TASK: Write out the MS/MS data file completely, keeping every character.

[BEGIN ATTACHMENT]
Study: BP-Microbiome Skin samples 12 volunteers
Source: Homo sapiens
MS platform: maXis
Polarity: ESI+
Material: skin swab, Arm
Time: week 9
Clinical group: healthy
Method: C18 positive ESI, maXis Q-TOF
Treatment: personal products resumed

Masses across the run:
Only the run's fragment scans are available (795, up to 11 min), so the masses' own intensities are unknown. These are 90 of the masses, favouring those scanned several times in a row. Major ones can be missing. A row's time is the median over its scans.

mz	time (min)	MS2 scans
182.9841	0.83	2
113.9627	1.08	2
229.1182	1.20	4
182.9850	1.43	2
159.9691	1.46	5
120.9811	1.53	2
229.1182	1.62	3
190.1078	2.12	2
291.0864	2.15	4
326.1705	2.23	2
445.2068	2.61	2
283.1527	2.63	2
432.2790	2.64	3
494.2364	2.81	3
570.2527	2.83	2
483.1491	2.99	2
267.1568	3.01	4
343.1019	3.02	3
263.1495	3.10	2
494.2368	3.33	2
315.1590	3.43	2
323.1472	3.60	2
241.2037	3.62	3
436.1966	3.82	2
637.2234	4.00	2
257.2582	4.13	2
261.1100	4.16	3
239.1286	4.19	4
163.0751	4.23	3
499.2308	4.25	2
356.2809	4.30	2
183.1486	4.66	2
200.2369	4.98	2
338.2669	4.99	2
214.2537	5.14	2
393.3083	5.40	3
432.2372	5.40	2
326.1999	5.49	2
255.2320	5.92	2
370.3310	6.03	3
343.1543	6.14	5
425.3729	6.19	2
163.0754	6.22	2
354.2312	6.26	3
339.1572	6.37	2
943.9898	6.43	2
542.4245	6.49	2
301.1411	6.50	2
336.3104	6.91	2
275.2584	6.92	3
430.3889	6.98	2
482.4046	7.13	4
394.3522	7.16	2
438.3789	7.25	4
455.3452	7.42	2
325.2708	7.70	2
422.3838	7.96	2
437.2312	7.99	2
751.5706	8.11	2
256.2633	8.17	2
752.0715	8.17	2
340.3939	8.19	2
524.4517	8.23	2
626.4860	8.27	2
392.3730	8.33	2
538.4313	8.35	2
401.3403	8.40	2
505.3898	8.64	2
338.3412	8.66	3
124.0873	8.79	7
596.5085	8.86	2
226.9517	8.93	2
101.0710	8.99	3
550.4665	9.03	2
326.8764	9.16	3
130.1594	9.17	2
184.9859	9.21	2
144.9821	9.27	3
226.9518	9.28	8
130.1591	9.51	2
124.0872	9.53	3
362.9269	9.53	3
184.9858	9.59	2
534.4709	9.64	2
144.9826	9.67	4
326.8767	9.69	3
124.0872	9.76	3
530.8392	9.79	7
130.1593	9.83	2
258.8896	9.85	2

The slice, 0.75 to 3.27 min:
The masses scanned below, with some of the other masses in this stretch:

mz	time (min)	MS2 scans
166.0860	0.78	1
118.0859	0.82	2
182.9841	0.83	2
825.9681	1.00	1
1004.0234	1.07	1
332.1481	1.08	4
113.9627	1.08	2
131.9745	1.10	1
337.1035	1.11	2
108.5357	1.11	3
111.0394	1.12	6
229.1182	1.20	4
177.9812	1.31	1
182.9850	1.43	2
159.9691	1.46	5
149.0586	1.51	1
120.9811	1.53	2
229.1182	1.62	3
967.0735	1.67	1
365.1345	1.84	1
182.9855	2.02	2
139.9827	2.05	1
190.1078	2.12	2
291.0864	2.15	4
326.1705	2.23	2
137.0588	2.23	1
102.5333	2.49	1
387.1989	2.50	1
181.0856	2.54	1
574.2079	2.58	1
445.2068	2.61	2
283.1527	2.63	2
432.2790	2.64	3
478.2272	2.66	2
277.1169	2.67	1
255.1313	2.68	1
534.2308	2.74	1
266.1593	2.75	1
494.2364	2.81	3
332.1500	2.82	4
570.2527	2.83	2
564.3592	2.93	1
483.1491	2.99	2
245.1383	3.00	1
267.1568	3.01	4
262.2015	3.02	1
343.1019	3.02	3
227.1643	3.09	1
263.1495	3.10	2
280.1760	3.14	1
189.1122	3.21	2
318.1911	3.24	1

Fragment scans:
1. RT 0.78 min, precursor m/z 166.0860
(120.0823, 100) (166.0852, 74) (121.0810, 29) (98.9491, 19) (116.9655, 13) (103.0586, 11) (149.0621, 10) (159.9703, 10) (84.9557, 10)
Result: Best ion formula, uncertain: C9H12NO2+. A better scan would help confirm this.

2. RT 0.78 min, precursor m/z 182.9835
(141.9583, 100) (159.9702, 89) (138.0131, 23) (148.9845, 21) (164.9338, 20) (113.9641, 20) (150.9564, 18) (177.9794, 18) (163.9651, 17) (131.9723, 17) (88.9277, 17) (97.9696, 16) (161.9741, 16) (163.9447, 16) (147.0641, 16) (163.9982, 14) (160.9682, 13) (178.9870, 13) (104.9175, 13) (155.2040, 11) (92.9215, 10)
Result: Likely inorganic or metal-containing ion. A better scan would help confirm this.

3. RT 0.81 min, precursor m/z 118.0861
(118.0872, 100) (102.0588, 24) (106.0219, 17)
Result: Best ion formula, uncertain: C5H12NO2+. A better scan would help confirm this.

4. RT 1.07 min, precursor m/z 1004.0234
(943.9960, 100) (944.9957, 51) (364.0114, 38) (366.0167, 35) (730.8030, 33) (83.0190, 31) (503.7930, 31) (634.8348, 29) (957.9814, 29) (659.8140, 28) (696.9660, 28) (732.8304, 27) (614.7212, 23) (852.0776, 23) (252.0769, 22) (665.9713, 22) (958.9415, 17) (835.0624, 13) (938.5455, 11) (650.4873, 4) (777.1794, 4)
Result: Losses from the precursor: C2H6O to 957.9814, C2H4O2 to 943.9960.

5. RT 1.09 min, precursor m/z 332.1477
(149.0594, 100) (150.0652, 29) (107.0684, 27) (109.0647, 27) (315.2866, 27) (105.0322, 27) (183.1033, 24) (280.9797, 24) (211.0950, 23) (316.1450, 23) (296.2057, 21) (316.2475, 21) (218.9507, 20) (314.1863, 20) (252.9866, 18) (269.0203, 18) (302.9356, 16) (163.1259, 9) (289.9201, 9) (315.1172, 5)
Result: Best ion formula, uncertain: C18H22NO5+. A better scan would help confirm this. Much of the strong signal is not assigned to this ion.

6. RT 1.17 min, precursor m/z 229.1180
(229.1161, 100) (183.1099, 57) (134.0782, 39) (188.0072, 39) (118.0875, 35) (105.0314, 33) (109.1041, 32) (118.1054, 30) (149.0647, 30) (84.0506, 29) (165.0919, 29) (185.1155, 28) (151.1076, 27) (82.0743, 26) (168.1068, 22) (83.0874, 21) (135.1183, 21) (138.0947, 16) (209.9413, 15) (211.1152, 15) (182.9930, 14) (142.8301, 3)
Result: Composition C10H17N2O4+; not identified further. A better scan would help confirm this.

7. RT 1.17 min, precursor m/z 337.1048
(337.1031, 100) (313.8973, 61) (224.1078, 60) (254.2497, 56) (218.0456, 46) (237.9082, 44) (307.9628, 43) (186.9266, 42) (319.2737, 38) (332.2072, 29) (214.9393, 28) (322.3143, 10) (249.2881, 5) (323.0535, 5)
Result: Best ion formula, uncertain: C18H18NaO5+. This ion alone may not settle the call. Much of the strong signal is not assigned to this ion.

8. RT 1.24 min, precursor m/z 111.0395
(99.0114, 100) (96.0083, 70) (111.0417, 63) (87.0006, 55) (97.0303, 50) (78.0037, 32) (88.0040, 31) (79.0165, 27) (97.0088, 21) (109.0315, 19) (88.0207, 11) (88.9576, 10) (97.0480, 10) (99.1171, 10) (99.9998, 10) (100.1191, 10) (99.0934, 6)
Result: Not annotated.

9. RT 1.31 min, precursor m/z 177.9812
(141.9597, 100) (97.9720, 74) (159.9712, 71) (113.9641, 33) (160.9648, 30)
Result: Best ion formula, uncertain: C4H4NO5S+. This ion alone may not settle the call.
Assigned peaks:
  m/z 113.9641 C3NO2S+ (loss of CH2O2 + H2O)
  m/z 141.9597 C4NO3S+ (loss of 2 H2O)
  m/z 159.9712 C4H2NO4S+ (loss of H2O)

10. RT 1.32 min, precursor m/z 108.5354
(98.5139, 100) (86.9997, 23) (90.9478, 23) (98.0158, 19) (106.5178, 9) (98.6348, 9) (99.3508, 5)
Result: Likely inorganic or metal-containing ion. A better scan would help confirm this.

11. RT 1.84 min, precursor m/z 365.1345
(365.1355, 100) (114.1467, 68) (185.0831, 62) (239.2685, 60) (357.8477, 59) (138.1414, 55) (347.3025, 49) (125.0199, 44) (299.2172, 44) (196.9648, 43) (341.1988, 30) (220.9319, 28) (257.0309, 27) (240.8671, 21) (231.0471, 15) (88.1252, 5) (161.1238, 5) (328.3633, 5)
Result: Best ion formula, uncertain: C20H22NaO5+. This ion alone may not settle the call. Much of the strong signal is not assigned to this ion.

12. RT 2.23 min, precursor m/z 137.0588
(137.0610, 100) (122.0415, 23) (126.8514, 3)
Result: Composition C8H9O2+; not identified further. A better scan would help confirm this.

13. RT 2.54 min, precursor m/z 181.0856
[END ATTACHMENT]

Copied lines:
Study: BP-Microbiome Skin samples 12 volunteers
Source: Homo sapiens
MS platform: maXis
Polarity: ESI+
Material: skin swab, Arm
Time: week 9
Clinical group: healthy
Method: C18 positive ESI, maXis Q-TOF
Treatment: personal products resumed

Masses across the run:
Only the run's fragment scans are available (795, up to 11 min), so the masses' own intensities are unknown. These are 90 of the masses, favouring those scanned several times in a row. Major ones can be missing. A row's time is the median over its scans.

mz	time (min)	MS2 scans
182.9841	0.83	2
113.9627	1.08	2
229.1182	1.20	4
182.9850	1.43	2
159.9691	1.46	5
120.9811	1.53	2
229.1182	1.62	3
190.1078	2.12	2
291.0864	2.15	4
326.1705	2.23	2
445.2068	2.61	2
283.1527	2.63	2
432.2790	2.64	3
494.2364	2.81	3
570.2527	2.83	2
483.1491	2.99	2
267.1568	3.01	4
343.1019	3.02	3
263.1495	3.10	2
494.2368	3.33	2
315.1590	3.43	2
323.1472	3.60	2
241.2037	3.62	3
436.1966	3.82	2
637.2234	4.00	2
257.2582	4.13	2
261.1100	4.16	3
239.1286	4.19	4
163.0751	4.23	3
499.2308	4.25	2
356.2809	4.30	2
183.1486	4.66	2
200.2369	4.98	2
338.2669	4.99	2
214.2537	5.14	2
393.3083	5.40	3
432.2372	5.40	2
326.1999	5.49	2
255.2320	5.92	2
370.3310	6.03	3
343.1543	6.14	5
425.3729	6.19	2
163.0754	6.22	2
354.2312	6.26	3
339.1572	6.37	2
943.9898	6.43	2
542.4245	6.49	2
301.1411	6.50	2
336.3104	6.91	2
275.2584	6.92	3
430.3889	6.98	2
482.4046	7.13	4
394.3522	7.16	2
438.3789	7.25	4
455.3452	7.42	2
325.2708	7.70	2
422.3838	7.96	2
437.2312	7.99	2
751.5706	8.11	2
256.2633	8.17	2
752.0715	8.17	2
340.3939	8.19	2
524.4517	8.23	2
626.4860	8.27	2
392.3730	8.33	2
538.4313	8.35	2
401.3403	8.40	2
505.3898	8.64	2
338.3412	8.66	3
124.0873	8.79	7
596.5085	8.86	2
226.9517	8.93	2
101.0710	8.99	3
550.4665	9.03	2
326.8764	9.16	3
130.1594	9.17	2
184.9859	9.21	2
144.9821	9.27	3
226.9518	9.28	8
130.1591	9.51	2
124.0872	9.53	3
362.9269	9.53	3
184.9858	9.59	2
534.4709	9.64	2
144.9826	9.67	4
326.8767	9.69	3
124.0872	9.76	3
530.8392	9.79	7
130.1593	9.83	2
258.8896	9.85	2

The slice, 0.75 to 3.27 min:
The masses scanned below, with some of the other masses in this stretch:

mz	time (min)	MS2 scans
166.0860	0.78	1
118.0859	0.82	2
182.9841	0.83	2
825.9681	1.00	1
1004.0234	1.07	1
332.1481	1.08	4
113.9627	1.08	2
131.9745	1.10	1
337.1035	1.11	2
108.5357	1.11	3
111.0394	1.12	6
229.1182	1.20	4
177.9812	1.31	1
182.9850	1.43	2
159.9691	1.46	5
149.0586	1.51	1
120.9811	1.53	2
229.1182	1.62	3
967.0735	1.67	1
365.1345	1.84	1
182.9855	2.02	2
139.9827	2.05	1
190.1078	2.12	2
291.0864	2.15	4
326.1705	2.23	2
137.0588	2.23	1
102.5333	2.49	1
387.1989	2.50	1
181.0856	2.54	1
574.2079	2.58	1
445.2068	2.61	2
283.1527	2.63	2
432.2790	2.64	3
478.2272	2.66	2
277.1169	2.67	1
255.1313	2.68	1
534.2308	2.74	1
266.1593	2.75	1
494.2364	2.81	3
332.1500	2.82	4
570.2527	2.83	2
564.3592	2.93	1
483.1491	2.99	2
245.1383	3.00	1
267.1568	3.01	4
262.2015	3.02	1
343.1019	3.02	3
227.1643	3.09	1
263.1495	3.10	2
280.1760	3.14	1
189.1122	3.21	2
318.1911	3.24	1

Fragment scans:
1. RT 0.78 min, precursor m/z 166.0860
(120.0823, 100) (166.0852, 74) (121.0810, 29) (98.9491, 19) (116.9655, 13) (103.0586, 11) (149.0621, 10) (159.9703, 10) (84.9557, 10)
Result: Best ion formula, uncertain: C9H12NO2+. A better scan would help confirm this.

2. RT 0.78 min, precursor m/z 182.9835
(141.9583, 100) (159.9702, 89) (138.0131, 23) (148.9845, 21) (164.9338, 20) (113.9641, 20) (150.9564, 18) (177.9794, 18) (163.9651, 17) (131.9723, 17) (88.9277, 17) (97.9696, 16) (161.9741, 16) (163.9447, 16) (147.0641, 16) (163.9982, 14) (160.9682, 13) (178.9870, 13) (104.9175, 13) (155.2040, 11) (92.9215, 10)
Result: Likely inorganic or metal-containing ion. A better scan would help confirm this.

3. RT 0.81 min, precursor m/z 118.0861
(118.0872, 100) (102.0588, 24) (106.0219, 17)
Result: Best ion formula, uncertain: C5H12NO2+. A better scan would help confirm this.

4. RT 1.07 min, precursor m/z 1004.0234
(943.9960, 100) (944.9957, 51) (364.0114, 38) (366.0167, 35) (730.8030, 33) (83.0190, 31) (503.7930, 31) (634.8348, 29) (957.9814, 29) (659.8140, 28) (696.9660, 28) (732.8304, 27) (614.7212, 23) (852.0776, 23) (252.0769, 22) (665.9713, 22) (958.9415, 17) (835.0624, 13) (938.5455, 11) (650.4873, 4) (777.1794, 4)
Result: Losses from the precursor: C2H6O to 957.9814, C2H4O2 to 943.9960.

5. RT 1.09 min, precursor m/z 332.1477
(149.0594, 100) (150.0652, 29) (107.0684, 27) (109.0647, 27) (315.2866, 27) (105.0322, 27) (183.1033, 24) (280.9797, 24) (211.0950, 23) (316.1450, 23) (296.2057, 21) (316.2475, 21) (218.9507, 20) (314.1863, 20) (252.9866, 18) (269.0203, 18) (302.9356, 16) (163.1259, 9) (289.9201, 9) (315.1172, 5)
Result: Best ion formula, uncertain: C18H22NO5+. A better scan would help confirm this. Much of the strong signal is not assigned to this ion.

6. RT 1.17 min, precursor m/z 229.1180
(229.1161, 100) (183.1099, 57) (134.0782, 39) (188.0072, 39) (118.0875, 35) (105.0314, 33) (109.1041, 32) (118.1054, 30) (149.0647, 30) (84.0506, 29) (165.0919, 29) (185.1155, 28) (151.1076, 27) (82.0743, 26) (168.1068, 22) (83.0874, 21) (135.1183, 21) (138.0947, 16) (209.9413, 15) (211.1152, 15) (182.9930, 14) (142.8301, 3)
Result: Composition C10H17N2O4+; not identified further. A better scan would help confirm this.

7. RT 1.17 min, precursor m/z 337.1048
(337.1031, 100) (313.8973, 61) (224.1078, 60) (254.2497, 56) (218.0456, 46) (237.9082, 44) (307.9628, 43) (186.9266, 42) (319.2737, 38) (332.2072, 29) (214.9393, 28) (322.3143, 10) (249.2881, 5) (323.0535, 5)
Result: Best ion formula, uncertain: C18H18NaO5+. This ion alone may not settle the call. Much of the strong signal is not assigned to this ion.

8. RT 1.24 min, precursor m/z 111.0395
(99.0114, 100) (96.0083, 70) (111.0417, 63) (87.0006, 55) (97.0303, 50) (78.0037, 32) (88.0040, 31) (79.0165, 27) (97.0088, 21) (109.0315, 19) (88.0207, 11) (88.9576, 10) (97.0480, 10) (99.1171, 10) (99.9998, 10) (100.1191, 10) (99.0934, 6)
Result: Not annotated.

9. RT 1.31 min, precursor m/z 177.9812
(141.9597, 100) (97.9720, 74) (159.9712, 71) (113.9641, 33) (160.9648, 30)
Result: Best ion formula, uncertain: C4H4NO5S+. This ion alone may not settle the call.
Assigned peaks:
  m/z 113.9641 C3NO2S+ (loss of CH2O2 + H2O)
  m/z 141.9597 C4NO3S+ (loss of 2 H2O)
  m/z 159.9712 C4H2NO4S+ (loss of H2O)

10. RT 1.32 min, precursor m/z 108.5354
(98.5139, 100) (86.9997, 23) (90.9478, 23) (98.0158, 19) (106.5178, 9) (98.6348, 9) (99.3508, 5)
Result: Likely inorganic or metal-containing ion. A better scan would help confirm this.

11. RT 1.84 min, precursor m/z 365.1345
(365.1355, 100) (114.1467, 68) (185.0831, 62) (239.2685, 60) (357.8477, 59) (138.1414, 55) (347.3025, 49) (125.0199, 44) (299.2172, 44) (196.9648, 43) (341.1988, 30) (220.9319, 28) (257.0309, 27) (240.8671, 21) (231.0471, 15) (88.1252, 5) (161.1238, 5) (328.3633, 5)
Result: Best ion formula, uncertain: C20H22NaO5+. This ion alone may not settle the call. Much of the strong signal is not assigned to this ion.

12. RT 2.23 min, precursor m/z 137.0588
(137.0610, 100) (122.0415, 23) (126.8514, 3)
Result: Composition C8H9O2+; not identified further. A better scan would help confirm this.

13. RT 2.54 min, precursor m/z 181.0856